Voters can't imagine why anyone would not exercise the hard run right to vote. KPBS and the other media stations are launching a project called telephone accounts. To find out why some people do not vote and what issues are driving others to the polls. There's been a very large divide in educational system and how it works in the inner-city versus more affluent neighborhoods. We need to change that. And those are some the issues that do drive people to the polls. Joining me right now is Laura Wingard news and digital editor. And KPBS reporter Megan Burks. Why is California public media collaborating on this project? It began this past summer when KPBS joined with three other large public media stations in California. We decided that we should try to work together to give really a broad based attack basically to the selection to delve into why do people vote and why don't they both. To give them information on the US Senate race, the state propositions -- we know that California sometimes get ignored of the national scale because we are so democratic they know whoever the Democratic nominee is that is probably how the state is going to go. So the presidential candidates only come here to get money. And then they leave. We want to really show something by joining forces that we can be a powerhouse. Your offering all of the content we produce to this to the public media stations in the state. How many eligible voters in California don't vote? We have 17.7 million in the state who are registered to vote. But 7 million eligible and don't even register. What do we know about them? When it comes to demographics? We know the people who do both tend to be older, white and wealthy. And contrast the people who don't show up at the polls tend to be younger, the millennial's are not it out to both kind of group. They tend to be immigrants, minorities and people who have a harder time making a living. As part of the KPBS outreach on telephone accounts, we are honing in on a couple of neighborhoods in San Diego. One of them being city Heights. I'm wondering what are the voting statistics for the neighborhood that you are concentrating on? We polled the statistics for the 2014 general election. There are lots of little small precincts within the larger area so it averages around 26% turnout. In some of the area where there is more concentrated poverty, a lot more dense housing it gets down to it about 20%. Less high-profile elections -- even down to about 14%. That is in contrast to San Bernardino -- and even right next door in Kensington the turnout is about 70% per Basically what it is when people don't vote, the places where people do turn out to vote actually get their representation because they are the ones who are voting for who gets elected. So Laura, how is KPBS getting involved in this? We're focusing on city Heights for one thing -- where else? Megan is teaming up with reporter [Indiscernible] -- Megan is doing city Heights where we know they have a lower turnout. We are using Kensington -- the way the two arrived at this is that they are in the same city Council District that will be a Heidi -- highly competitive race. The people of Kensington are deciding who will be the next city Council person because they show up to vote. We want to hear from people why is this -- we want to track the people who are out registering people to vote and then getting people out on election day. There's a social media component in this isn't their? Yes -- before stations involved in this have launched something. We call it California accounts. Have our web producer has gone out to various neighborhoods. We are asking people what is your issue? Would you want to hear about from politicians of all levels this year? To let us know one thing we are encouraging his HootSuite at us using #what is my issue -- for #California accounts. It is really interesting the broad range of topics that people care about. From jobs to education, to Obama care -- one man we spoke to once more religious principles. Addressed by the politicians. So it is a right -- wide range of things. Those of the things that people care about per Have you talked to people about why they don't vote? I just started talking to people in city Heights about this. The first thing that jumps out is the demographics of city Heights. I think the latest estimate is that about 10% of the residents there are here in the country illegally and cannot vote. Is also a really young community. People said that about half of the community with Latino. When you take age into account, citizenship status, that really drops down to about half to 26%. So it is young immigration is that play and also just a personal feeling that I don't have time to get to the polls. I work multiple jobs and have to pick up my kids. This community is also really diverse and so there are a lot of refugees that came from places where they were not encouraged to speak out or have any discourse. So people feel a little weird and afraid to vote. And then there is also distilling that your vote might be overshadowed by Kensington. And by other voters in the area. I talked with somebody who is working to get people to get to the polls and overcome these issues keeping them from the polls. Debra Samuels -- at that we have a clip from her. From Matthew Knowles, Vietnamese, and African -- also, when they just get naturalized they are very excited. Because they can vote, they can vote for what they want. When they see things not changing that is what brings them down and they get disinterested. So how can San Diegans get involved in the California accounts project? They can join the social media campaign and follow us and look at our stories in common. Stories that were published last week on this and that aired have generated a lot of comments. People are weighing in and going to our Facebook page. KPBS news -- they are saying this is what matters to me. This is what is going to have to happen to get me to the polls per I've been speaking with Laura Wingard -- digital editor. And also Megan Burks. Thanks for coming in and talking to us. Thank you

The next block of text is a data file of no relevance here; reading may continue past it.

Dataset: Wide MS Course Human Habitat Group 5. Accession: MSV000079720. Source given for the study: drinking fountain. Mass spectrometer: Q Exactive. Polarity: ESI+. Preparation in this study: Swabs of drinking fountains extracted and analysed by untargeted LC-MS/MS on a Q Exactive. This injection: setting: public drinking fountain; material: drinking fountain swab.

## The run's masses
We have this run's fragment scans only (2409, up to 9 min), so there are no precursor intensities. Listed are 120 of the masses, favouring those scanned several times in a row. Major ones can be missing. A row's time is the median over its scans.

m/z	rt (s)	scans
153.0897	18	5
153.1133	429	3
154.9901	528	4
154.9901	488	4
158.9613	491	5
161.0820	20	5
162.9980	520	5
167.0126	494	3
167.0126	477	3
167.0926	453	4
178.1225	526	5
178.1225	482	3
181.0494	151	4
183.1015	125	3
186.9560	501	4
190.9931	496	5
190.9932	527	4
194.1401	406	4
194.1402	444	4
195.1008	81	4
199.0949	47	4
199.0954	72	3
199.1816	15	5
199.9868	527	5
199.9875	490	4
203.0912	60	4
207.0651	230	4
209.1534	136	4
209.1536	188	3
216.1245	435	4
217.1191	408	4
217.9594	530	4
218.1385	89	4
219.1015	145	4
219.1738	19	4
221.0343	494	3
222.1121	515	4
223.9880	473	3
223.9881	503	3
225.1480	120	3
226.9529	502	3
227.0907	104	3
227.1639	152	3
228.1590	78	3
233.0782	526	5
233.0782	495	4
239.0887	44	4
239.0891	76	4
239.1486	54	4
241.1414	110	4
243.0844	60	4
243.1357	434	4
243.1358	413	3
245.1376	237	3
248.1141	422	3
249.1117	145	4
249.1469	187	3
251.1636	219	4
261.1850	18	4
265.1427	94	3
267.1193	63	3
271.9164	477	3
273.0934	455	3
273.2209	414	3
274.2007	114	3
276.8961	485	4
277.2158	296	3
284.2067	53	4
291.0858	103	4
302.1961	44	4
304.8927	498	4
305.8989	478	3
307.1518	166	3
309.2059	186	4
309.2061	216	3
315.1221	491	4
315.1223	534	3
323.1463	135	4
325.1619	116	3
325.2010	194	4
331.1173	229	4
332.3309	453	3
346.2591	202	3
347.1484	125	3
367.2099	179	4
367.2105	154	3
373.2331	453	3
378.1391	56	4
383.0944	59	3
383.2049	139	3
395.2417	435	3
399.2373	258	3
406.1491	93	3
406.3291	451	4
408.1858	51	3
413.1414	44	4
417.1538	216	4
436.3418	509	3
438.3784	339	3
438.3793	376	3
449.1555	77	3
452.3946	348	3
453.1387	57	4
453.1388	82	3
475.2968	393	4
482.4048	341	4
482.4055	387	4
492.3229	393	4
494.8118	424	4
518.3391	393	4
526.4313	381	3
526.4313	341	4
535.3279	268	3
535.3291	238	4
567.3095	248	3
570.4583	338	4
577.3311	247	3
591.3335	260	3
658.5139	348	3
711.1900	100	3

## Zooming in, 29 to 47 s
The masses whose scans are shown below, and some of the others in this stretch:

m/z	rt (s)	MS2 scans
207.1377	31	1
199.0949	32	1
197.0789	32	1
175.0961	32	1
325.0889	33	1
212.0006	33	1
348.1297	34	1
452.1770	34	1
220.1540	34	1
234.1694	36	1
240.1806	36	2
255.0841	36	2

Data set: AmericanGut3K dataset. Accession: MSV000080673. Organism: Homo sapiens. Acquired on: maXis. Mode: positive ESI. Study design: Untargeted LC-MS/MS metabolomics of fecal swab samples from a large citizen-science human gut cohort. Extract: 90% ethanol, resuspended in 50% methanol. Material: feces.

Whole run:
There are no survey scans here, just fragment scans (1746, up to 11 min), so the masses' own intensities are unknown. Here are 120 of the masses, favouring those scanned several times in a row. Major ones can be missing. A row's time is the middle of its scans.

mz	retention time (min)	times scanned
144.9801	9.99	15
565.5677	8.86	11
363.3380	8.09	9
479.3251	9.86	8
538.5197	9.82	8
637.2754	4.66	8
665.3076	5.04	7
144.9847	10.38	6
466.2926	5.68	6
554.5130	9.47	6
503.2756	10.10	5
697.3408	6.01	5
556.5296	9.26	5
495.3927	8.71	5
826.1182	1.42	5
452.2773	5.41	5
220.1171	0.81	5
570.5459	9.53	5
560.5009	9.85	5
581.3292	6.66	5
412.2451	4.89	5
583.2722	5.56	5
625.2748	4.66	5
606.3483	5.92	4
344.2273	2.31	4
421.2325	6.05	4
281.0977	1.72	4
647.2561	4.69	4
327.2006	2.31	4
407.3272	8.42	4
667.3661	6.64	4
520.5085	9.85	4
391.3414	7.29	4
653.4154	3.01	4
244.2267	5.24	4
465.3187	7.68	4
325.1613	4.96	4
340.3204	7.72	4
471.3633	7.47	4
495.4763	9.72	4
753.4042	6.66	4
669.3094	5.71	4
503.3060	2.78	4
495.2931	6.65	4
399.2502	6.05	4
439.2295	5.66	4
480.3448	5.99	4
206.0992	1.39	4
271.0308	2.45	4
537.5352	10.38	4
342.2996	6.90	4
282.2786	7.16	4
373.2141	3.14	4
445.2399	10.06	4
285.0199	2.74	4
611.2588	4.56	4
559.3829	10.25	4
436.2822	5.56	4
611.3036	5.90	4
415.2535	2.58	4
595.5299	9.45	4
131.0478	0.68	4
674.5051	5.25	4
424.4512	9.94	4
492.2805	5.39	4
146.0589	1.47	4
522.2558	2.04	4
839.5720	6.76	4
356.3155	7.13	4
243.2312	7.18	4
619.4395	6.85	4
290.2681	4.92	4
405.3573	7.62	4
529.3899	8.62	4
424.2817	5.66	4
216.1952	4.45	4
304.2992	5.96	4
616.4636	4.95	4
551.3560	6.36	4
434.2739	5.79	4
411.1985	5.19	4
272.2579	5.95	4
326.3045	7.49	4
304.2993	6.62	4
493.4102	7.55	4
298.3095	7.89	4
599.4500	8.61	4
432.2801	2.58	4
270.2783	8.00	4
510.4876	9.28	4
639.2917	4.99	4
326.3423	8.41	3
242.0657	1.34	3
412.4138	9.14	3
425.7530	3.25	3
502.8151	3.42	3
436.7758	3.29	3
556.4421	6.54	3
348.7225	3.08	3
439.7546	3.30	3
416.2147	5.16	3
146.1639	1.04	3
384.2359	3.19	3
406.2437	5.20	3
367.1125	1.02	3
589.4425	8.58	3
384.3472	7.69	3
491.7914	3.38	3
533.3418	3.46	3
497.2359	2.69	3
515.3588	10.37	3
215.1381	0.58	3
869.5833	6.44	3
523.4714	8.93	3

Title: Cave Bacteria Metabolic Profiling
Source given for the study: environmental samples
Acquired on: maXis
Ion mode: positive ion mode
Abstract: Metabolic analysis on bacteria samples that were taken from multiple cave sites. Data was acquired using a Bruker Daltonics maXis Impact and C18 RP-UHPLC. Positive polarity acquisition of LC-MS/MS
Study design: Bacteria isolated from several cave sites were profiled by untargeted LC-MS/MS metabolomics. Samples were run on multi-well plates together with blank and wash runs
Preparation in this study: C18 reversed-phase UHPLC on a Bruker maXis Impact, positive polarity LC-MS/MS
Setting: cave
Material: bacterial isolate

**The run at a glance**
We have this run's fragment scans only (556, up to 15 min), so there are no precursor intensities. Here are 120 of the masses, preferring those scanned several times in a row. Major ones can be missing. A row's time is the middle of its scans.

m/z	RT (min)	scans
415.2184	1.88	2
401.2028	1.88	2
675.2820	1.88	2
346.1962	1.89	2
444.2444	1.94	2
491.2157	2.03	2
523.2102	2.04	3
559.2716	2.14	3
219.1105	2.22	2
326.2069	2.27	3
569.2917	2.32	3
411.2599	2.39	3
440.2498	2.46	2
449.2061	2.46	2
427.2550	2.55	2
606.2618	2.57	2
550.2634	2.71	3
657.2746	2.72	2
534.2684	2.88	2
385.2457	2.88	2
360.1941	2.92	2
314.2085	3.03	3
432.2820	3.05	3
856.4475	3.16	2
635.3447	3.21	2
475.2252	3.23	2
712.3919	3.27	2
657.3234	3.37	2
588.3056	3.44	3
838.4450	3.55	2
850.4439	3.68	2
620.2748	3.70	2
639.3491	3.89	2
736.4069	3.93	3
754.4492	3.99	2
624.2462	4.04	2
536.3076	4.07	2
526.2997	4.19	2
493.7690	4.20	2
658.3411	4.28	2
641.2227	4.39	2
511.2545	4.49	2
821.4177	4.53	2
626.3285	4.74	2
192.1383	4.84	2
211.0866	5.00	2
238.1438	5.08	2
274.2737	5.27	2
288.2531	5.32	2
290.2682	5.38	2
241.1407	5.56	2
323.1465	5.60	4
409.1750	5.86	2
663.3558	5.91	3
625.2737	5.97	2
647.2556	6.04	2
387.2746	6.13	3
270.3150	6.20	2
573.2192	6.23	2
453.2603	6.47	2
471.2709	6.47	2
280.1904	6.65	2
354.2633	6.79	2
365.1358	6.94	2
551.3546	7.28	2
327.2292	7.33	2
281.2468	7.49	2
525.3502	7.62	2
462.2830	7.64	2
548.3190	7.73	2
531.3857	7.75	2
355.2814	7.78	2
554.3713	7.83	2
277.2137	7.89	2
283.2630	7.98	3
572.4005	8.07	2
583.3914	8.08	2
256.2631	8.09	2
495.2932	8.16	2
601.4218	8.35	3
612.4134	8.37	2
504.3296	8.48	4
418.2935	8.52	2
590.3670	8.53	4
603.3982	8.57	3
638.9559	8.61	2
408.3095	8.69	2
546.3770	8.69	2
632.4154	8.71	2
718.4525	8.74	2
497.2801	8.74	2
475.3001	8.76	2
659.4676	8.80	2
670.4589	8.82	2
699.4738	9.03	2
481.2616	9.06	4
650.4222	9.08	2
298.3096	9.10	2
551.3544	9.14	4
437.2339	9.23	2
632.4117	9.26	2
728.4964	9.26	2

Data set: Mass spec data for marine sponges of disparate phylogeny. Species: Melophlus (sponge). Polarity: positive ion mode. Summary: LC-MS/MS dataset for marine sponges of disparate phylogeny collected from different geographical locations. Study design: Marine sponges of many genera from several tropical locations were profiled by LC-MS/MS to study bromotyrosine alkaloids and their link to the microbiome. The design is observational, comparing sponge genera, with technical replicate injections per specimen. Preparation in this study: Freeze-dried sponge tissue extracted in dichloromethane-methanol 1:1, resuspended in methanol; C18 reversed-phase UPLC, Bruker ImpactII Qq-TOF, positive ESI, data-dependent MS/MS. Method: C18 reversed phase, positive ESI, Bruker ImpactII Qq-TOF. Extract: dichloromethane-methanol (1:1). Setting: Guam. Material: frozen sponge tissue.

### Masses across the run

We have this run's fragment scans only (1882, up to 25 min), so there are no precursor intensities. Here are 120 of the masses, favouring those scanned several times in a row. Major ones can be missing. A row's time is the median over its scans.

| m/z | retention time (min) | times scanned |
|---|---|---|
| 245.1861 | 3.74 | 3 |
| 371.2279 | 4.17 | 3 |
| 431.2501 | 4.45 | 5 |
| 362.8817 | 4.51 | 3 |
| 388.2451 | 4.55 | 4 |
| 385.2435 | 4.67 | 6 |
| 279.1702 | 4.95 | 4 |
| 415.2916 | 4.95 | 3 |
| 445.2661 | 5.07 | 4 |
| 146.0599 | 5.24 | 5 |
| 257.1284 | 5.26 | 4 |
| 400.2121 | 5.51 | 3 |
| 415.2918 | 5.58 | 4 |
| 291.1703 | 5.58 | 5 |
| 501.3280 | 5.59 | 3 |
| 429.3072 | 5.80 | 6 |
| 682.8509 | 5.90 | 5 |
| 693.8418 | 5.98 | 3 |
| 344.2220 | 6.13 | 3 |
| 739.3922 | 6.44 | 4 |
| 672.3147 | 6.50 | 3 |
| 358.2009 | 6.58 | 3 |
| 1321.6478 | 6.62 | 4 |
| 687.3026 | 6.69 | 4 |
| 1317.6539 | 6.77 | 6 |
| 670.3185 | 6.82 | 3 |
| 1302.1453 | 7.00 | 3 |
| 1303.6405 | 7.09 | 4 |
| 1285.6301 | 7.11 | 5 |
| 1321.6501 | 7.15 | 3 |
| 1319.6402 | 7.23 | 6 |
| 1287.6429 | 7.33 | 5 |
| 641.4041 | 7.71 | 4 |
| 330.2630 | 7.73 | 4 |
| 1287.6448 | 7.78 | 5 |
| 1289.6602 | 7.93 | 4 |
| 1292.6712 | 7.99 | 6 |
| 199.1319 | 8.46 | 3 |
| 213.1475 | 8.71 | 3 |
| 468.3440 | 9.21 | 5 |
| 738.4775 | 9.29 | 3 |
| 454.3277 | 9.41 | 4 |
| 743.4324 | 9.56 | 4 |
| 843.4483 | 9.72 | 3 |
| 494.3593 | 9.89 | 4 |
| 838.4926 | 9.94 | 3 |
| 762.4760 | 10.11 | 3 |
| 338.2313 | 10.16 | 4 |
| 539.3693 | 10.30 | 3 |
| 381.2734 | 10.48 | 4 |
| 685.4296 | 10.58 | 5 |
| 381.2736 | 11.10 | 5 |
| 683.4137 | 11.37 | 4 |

Reporters from four California public media newsrooms — KPBS, KPCC in Pasadena, KQED in San Francisco and Capital Public Radio in Sacramento — are teaming up this election year to ask why some people don't cast their ballots and why others make it a priority.